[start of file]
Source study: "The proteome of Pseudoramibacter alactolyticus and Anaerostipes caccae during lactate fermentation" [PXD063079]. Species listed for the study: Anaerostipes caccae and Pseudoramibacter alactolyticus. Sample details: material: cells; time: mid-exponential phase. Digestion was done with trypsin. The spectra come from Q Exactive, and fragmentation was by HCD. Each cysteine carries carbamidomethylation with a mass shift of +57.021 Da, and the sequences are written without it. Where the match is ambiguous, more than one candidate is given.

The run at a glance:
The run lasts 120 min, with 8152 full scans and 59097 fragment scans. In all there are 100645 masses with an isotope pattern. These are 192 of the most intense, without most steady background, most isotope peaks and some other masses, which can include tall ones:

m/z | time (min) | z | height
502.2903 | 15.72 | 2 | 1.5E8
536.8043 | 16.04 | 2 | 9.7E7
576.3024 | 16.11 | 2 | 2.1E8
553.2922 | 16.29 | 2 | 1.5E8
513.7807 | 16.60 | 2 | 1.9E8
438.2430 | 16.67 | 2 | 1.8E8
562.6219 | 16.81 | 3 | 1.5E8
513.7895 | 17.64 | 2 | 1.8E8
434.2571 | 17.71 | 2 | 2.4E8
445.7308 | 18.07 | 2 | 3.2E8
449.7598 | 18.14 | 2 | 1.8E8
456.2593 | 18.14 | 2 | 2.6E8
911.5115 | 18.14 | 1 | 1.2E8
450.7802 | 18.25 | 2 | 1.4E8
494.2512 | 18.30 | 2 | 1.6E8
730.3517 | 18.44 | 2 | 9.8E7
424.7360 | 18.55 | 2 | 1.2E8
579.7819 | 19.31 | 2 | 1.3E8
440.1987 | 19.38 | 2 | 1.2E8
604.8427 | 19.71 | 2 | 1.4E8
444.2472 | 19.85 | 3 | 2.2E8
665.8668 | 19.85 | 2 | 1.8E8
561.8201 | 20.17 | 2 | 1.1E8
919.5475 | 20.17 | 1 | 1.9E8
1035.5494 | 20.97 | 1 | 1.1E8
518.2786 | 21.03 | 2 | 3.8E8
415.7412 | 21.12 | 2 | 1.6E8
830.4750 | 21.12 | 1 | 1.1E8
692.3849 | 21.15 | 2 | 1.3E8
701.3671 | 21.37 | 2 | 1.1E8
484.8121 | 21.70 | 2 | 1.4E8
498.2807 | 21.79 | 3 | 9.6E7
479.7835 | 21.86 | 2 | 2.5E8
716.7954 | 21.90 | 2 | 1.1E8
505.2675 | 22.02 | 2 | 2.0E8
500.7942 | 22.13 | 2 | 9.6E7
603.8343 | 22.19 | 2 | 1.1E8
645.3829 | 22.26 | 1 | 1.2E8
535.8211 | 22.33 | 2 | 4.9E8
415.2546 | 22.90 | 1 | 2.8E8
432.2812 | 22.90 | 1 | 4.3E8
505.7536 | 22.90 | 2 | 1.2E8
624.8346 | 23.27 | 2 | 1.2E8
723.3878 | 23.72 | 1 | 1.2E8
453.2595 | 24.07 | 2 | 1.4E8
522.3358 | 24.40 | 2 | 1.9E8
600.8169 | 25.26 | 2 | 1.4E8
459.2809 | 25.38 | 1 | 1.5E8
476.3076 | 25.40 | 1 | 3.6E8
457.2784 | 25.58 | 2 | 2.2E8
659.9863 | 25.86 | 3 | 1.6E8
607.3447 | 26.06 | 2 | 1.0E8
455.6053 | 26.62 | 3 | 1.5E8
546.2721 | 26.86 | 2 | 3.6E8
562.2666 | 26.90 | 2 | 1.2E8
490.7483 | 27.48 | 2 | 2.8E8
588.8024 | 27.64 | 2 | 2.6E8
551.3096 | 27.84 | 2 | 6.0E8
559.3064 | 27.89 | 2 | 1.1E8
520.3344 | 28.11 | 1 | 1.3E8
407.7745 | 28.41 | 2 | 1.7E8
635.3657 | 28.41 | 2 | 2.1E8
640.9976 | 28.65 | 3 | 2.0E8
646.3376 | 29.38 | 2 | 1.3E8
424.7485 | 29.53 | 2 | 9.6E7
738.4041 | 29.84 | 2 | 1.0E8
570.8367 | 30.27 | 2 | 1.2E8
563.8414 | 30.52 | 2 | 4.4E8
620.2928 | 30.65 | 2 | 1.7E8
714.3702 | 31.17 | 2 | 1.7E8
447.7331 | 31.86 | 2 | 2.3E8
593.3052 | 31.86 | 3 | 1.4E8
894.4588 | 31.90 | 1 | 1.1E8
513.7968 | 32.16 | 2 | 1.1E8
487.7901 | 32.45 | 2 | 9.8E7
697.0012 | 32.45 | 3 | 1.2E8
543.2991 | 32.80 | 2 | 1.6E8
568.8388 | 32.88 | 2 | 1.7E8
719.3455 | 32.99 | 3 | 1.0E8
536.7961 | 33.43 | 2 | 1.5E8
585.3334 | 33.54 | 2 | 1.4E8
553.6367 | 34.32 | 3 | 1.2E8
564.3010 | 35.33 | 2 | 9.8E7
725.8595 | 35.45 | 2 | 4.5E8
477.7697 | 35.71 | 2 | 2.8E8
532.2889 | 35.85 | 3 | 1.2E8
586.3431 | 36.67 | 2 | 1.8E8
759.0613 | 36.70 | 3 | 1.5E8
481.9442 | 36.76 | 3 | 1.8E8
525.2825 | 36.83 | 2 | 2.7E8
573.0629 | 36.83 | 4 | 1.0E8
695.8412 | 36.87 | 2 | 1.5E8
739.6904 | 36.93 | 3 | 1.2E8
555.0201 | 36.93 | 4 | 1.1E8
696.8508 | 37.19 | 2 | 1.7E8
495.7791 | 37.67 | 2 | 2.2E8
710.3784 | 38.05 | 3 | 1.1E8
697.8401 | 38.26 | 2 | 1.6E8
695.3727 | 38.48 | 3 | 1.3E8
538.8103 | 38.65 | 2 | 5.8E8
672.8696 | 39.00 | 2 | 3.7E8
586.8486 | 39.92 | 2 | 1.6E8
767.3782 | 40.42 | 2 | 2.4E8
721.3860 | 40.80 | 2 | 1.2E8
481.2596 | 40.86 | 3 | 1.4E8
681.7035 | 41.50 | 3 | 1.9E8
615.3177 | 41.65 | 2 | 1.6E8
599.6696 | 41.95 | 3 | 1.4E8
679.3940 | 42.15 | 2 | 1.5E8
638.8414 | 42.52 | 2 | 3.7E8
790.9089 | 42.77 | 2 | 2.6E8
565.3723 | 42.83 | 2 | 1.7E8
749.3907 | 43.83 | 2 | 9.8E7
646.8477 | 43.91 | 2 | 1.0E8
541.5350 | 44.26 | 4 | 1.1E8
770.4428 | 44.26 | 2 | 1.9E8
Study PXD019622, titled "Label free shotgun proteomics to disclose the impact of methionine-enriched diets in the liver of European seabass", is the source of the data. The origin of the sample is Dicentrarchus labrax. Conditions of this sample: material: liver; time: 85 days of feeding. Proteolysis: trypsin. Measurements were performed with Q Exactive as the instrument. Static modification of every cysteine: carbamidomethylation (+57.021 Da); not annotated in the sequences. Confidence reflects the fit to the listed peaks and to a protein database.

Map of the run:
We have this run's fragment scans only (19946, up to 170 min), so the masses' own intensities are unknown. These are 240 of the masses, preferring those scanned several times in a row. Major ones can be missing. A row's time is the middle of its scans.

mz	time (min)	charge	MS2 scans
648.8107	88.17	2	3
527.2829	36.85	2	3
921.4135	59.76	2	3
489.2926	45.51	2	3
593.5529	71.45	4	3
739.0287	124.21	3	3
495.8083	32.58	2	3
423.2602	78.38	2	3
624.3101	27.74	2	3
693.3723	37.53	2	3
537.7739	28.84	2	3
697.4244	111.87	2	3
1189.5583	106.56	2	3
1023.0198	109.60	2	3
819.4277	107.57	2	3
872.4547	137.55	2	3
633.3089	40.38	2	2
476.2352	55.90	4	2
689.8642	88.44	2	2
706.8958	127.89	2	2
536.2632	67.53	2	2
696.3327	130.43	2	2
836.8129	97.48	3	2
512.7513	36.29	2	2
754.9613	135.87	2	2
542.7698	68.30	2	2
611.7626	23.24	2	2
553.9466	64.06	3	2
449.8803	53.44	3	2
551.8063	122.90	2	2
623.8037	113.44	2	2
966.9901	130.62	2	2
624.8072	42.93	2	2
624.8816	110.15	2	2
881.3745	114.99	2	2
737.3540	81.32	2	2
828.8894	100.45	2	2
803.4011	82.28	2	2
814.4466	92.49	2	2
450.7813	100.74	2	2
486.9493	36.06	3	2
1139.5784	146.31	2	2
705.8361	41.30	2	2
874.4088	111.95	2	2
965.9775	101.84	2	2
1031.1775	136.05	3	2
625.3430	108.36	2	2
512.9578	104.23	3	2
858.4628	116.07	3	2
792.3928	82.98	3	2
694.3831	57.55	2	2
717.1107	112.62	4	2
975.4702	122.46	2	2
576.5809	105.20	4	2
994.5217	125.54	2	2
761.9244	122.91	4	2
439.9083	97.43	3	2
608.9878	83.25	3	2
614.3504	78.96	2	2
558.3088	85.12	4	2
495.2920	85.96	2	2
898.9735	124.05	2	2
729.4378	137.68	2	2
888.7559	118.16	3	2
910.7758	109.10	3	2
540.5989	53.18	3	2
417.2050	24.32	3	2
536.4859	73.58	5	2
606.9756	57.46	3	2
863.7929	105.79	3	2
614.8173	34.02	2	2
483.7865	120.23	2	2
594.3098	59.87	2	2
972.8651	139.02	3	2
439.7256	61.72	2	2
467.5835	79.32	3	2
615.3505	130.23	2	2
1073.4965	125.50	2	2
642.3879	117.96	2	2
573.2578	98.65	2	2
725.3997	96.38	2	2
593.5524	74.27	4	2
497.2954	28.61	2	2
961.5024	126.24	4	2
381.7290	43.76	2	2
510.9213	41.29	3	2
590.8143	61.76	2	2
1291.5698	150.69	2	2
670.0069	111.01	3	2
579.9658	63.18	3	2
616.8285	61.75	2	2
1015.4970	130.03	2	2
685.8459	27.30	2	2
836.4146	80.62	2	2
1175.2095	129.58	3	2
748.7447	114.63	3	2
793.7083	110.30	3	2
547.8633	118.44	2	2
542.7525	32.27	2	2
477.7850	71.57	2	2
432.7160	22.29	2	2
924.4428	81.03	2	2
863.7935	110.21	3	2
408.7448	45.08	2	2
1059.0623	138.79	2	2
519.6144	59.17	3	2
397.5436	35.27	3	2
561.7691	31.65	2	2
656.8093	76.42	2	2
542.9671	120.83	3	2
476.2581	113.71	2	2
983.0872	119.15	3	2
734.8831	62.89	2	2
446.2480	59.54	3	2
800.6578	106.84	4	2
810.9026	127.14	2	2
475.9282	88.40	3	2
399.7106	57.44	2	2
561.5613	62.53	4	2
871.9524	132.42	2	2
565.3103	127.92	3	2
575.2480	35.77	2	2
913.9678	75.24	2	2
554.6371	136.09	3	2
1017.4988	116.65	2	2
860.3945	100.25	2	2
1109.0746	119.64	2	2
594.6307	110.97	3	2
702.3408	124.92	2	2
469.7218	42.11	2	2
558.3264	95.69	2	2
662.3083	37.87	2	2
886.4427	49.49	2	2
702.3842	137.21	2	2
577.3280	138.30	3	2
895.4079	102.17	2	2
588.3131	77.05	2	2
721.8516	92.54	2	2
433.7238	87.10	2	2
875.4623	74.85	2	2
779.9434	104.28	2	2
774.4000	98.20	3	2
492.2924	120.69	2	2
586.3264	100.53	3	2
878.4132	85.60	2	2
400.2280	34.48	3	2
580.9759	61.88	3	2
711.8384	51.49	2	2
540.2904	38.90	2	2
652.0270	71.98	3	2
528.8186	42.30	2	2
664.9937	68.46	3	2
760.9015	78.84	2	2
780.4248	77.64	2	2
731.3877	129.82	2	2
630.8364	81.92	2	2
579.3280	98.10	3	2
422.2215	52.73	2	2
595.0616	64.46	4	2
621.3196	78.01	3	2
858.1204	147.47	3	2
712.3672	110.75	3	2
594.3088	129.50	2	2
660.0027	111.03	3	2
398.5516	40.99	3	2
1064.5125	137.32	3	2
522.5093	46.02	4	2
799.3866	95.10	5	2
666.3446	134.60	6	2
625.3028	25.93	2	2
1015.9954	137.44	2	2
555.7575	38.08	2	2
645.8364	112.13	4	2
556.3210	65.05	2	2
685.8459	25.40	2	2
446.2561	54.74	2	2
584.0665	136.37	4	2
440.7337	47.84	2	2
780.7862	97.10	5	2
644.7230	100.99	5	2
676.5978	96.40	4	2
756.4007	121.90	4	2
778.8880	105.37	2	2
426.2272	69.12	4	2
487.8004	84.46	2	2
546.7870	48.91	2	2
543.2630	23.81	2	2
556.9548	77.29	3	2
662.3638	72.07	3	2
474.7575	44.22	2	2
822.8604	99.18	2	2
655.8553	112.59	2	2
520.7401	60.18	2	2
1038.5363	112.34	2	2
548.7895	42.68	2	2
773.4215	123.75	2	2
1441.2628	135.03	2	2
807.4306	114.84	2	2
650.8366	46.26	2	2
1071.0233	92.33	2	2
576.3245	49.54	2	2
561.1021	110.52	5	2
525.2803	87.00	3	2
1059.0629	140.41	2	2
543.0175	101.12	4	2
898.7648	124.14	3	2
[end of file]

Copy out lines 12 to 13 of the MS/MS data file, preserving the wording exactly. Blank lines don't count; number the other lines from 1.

513.7895 | 17.64 | 2 | 1.8E8
434.2571 | 17.71 | 2 | 2.4E8